GlaxoSmithKline

In April 2008, Regulus reached an agreement with GlaxoSmithKline (NYSE:GSK) to develop four miRNA programs in the area of inflammation and immunology. In Feb 2010, this agreement was expanded to include miR-122 for the HCV infection. miR-122 is the most abundant miRNA in the liver, and plays important roles for liver cell identity, lipid metabolism, and hepatitis C virus (HCV) replication [3]. The liver is amenable to the delivery of oligonucleotides following systemic administration, making miR-122 an ideal target for HCV antisense oligonucleotide therapy.

As an expert in delivering antisense oligonucleotides, Regulus is well positioned to deliver the miR-122 antisense therapy for HCV infection. In the past couple of years, Regulus identified a few targets of miR-122, all of which are important regulators of gene expression in liver [4,5]. In addition, it has demonstrated the ability of using antisense oligonucleotides to silence the expression of miR-122 in liver [6]. Recently, Santaris, another RNA-therapeutics company, has obtained favorable results in the phase I clinical trial of using miR-122 to treat HCV infection. The progress and positive results achieved by Regulus and Santaris pave the way for Regulus to successfully create an antisense oligonucleotide therapy for HCV infection.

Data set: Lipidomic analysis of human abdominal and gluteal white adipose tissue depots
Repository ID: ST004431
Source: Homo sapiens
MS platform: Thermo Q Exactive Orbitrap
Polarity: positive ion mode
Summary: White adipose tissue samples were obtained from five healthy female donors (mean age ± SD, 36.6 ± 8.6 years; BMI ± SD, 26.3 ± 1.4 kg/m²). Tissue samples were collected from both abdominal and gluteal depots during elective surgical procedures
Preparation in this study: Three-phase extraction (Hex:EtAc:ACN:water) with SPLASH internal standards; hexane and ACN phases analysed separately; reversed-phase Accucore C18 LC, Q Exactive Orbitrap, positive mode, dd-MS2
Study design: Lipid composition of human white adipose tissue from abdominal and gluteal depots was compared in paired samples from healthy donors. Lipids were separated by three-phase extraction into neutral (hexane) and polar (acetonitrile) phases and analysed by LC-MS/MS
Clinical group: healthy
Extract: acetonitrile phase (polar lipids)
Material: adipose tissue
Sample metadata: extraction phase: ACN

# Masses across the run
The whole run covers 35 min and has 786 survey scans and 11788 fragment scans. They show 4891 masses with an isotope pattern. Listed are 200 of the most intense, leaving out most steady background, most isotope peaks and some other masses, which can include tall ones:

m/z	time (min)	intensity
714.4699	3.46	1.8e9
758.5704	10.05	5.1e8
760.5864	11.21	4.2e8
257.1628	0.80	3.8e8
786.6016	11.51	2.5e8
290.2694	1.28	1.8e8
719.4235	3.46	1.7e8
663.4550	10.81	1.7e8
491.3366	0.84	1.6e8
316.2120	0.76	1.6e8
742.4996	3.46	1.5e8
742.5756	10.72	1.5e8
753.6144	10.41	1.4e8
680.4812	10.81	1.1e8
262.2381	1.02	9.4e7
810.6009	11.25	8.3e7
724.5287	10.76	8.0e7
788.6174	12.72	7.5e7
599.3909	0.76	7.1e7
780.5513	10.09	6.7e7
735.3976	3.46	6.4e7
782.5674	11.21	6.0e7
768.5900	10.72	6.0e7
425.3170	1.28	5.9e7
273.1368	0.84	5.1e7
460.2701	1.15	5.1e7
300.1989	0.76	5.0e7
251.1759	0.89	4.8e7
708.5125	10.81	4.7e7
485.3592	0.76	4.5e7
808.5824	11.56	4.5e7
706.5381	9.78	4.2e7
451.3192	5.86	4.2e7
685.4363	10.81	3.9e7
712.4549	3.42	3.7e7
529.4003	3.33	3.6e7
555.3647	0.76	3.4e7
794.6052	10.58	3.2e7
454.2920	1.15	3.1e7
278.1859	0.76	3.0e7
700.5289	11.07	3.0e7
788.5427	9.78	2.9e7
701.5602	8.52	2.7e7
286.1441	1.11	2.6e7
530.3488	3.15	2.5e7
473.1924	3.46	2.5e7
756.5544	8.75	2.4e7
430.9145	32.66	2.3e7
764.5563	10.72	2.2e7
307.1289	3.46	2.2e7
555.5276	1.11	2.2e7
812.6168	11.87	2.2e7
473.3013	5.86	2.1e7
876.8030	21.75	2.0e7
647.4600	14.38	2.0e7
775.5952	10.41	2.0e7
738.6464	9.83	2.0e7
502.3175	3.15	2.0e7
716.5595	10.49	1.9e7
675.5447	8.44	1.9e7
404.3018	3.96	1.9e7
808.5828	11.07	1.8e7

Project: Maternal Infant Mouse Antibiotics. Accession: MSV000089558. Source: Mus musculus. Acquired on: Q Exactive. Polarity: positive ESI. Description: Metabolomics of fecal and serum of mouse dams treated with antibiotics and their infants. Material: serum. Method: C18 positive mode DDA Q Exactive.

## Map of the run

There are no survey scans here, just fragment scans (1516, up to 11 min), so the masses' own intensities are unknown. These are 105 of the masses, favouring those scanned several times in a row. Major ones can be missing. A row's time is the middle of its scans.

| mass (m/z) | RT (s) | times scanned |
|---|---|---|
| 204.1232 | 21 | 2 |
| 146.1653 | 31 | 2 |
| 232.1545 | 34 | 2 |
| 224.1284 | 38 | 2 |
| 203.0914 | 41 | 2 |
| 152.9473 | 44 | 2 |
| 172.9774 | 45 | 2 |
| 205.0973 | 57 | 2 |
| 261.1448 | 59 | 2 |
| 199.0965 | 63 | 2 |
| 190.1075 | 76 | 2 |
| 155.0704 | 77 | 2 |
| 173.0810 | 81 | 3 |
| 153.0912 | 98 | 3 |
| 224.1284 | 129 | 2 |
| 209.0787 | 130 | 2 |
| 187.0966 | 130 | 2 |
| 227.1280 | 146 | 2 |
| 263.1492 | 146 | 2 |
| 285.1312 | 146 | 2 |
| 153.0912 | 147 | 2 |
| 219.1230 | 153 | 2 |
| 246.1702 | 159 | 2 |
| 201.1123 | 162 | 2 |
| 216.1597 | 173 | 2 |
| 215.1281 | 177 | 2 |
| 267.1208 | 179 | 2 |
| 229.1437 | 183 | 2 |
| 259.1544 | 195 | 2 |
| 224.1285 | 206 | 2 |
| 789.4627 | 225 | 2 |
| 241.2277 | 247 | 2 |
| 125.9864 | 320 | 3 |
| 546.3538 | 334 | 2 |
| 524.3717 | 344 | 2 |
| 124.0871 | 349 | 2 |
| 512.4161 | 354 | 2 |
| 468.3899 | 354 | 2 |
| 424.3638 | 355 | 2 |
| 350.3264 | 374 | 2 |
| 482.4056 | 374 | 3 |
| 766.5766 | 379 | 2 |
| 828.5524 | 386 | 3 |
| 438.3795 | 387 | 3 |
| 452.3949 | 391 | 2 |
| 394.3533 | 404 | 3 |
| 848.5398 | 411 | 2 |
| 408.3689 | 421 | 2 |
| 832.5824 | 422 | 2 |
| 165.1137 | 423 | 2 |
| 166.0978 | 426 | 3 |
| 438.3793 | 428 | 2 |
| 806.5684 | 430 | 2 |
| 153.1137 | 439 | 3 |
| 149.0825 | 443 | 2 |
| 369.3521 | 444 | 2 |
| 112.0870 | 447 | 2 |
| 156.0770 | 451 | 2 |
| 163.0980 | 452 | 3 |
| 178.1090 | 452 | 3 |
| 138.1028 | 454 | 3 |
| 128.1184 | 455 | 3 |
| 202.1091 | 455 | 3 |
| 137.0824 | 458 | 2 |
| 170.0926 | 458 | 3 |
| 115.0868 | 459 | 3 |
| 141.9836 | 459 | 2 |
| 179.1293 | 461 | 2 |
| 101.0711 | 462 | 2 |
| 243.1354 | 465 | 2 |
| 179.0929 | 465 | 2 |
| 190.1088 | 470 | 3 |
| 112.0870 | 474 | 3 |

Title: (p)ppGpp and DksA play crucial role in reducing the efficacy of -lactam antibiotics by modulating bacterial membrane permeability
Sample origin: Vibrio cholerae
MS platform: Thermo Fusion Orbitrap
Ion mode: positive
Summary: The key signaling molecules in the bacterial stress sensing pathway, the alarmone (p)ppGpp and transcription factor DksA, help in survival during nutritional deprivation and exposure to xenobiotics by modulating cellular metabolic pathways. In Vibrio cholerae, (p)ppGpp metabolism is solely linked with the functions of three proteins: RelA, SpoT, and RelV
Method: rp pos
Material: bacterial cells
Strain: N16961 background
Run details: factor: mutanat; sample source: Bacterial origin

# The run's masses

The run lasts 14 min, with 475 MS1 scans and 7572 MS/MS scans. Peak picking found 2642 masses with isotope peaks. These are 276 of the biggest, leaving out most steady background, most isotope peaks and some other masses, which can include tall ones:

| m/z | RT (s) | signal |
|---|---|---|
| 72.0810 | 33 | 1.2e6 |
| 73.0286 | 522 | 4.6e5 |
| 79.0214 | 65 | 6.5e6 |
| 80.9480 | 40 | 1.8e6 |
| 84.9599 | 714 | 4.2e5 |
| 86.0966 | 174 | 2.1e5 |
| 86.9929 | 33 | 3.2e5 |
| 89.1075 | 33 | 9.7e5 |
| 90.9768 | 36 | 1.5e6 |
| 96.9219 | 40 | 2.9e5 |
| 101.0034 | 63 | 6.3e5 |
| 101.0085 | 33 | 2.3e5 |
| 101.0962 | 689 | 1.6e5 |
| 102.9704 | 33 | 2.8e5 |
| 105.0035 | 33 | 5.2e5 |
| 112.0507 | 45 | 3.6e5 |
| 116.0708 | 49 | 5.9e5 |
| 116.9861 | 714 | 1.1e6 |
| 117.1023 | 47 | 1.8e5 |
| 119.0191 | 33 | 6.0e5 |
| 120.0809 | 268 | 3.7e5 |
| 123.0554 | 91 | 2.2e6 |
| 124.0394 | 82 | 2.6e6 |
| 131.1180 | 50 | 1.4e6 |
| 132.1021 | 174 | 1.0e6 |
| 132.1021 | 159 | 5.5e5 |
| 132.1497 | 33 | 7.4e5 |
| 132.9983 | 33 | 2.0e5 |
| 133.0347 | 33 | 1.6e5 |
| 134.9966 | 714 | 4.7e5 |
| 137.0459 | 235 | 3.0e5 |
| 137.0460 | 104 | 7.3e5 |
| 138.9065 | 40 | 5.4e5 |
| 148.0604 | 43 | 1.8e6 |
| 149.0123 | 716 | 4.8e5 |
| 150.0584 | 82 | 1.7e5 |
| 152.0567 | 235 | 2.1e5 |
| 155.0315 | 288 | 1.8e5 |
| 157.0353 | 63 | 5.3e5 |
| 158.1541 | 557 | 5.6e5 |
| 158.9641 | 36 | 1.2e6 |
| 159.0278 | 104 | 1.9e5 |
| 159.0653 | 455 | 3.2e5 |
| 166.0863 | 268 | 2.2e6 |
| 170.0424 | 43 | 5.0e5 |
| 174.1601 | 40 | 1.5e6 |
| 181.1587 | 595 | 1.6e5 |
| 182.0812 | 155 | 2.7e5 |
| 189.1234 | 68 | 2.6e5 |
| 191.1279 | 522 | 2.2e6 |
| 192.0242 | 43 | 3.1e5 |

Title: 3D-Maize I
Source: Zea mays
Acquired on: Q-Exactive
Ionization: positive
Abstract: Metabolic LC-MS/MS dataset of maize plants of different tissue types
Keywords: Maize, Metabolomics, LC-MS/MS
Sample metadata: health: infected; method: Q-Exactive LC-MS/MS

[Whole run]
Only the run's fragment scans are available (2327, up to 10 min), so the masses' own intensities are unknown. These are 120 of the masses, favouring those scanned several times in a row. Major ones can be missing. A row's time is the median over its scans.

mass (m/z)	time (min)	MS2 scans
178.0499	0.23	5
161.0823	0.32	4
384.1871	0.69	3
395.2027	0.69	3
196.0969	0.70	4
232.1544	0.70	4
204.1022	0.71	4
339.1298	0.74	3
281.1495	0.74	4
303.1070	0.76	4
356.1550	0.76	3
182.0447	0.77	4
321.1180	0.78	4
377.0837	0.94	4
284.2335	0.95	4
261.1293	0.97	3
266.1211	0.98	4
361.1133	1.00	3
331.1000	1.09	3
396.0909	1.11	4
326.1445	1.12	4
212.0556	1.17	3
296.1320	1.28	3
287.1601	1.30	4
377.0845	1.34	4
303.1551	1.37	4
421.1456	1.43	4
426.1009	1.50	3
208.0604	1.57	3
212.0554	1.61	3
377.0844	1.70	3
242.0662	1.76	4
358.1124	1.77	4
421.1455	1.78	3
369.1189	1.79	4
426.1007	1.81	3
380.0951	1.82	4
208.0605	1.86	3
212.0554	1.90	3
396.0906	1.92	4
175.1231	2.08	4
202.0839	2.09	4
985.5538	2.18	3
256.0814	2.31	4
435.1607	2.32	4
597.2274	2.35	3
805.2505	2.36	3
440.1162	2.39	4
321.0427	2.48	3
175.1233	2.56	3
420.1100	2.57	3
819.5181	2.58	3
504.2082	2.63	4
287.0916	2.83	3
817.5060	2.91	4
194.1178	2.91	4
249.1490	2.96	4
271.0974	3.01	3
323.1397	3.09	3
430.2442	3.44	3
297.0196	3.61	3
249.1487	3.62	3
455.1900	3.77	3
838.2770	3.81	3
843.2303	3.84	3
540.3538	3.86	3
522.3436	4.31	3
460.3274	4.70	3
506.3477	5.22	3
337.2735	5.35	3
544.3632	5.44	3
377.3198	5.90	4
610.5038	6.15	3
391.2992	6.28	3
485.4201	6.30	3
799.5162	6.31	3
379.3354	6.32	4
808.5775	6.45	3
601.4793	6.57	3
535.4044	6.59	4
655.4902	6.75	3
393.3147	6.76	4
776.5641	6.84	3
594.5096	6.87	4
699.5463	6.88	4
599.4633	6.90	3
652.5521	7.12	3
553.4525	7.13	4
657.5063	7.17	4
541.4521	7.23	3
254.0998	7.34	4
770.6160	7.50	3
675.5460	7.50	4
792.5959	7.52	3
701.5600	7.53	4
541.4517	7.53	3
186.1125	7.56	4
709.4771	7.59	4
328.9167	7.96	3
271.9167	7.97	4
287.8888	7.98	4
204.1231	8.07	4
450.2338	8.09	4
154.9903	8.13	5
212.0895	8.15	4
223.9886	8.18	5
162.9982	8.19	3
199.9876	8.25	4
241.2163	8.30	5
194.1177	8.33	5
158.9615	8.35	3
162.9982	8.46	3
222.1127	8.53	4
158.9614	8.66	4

Regulus' partnership with GSK in 2008 resulted in a $15M option fee, and a $5M loan in the form of a convertible note. The expanded agreement in 2010 resulted in a $3M upfront payment, and another $5M loan in the form of a convertible note. By the end of Dec 2011, Regulus has received $7.1M in milestone payment (May 2009: $0.5M, Dec 2010, $3M, July 2011, $0.5M, and Dec 2011, $3.1M). Regulus can receive up to $144.5M in preclinical, clinical, regulatory, and commercialization milestone payment for the miR-122 program, as well as the other 3 miRNA programs. All of this sounds great, but can Regulus deliver?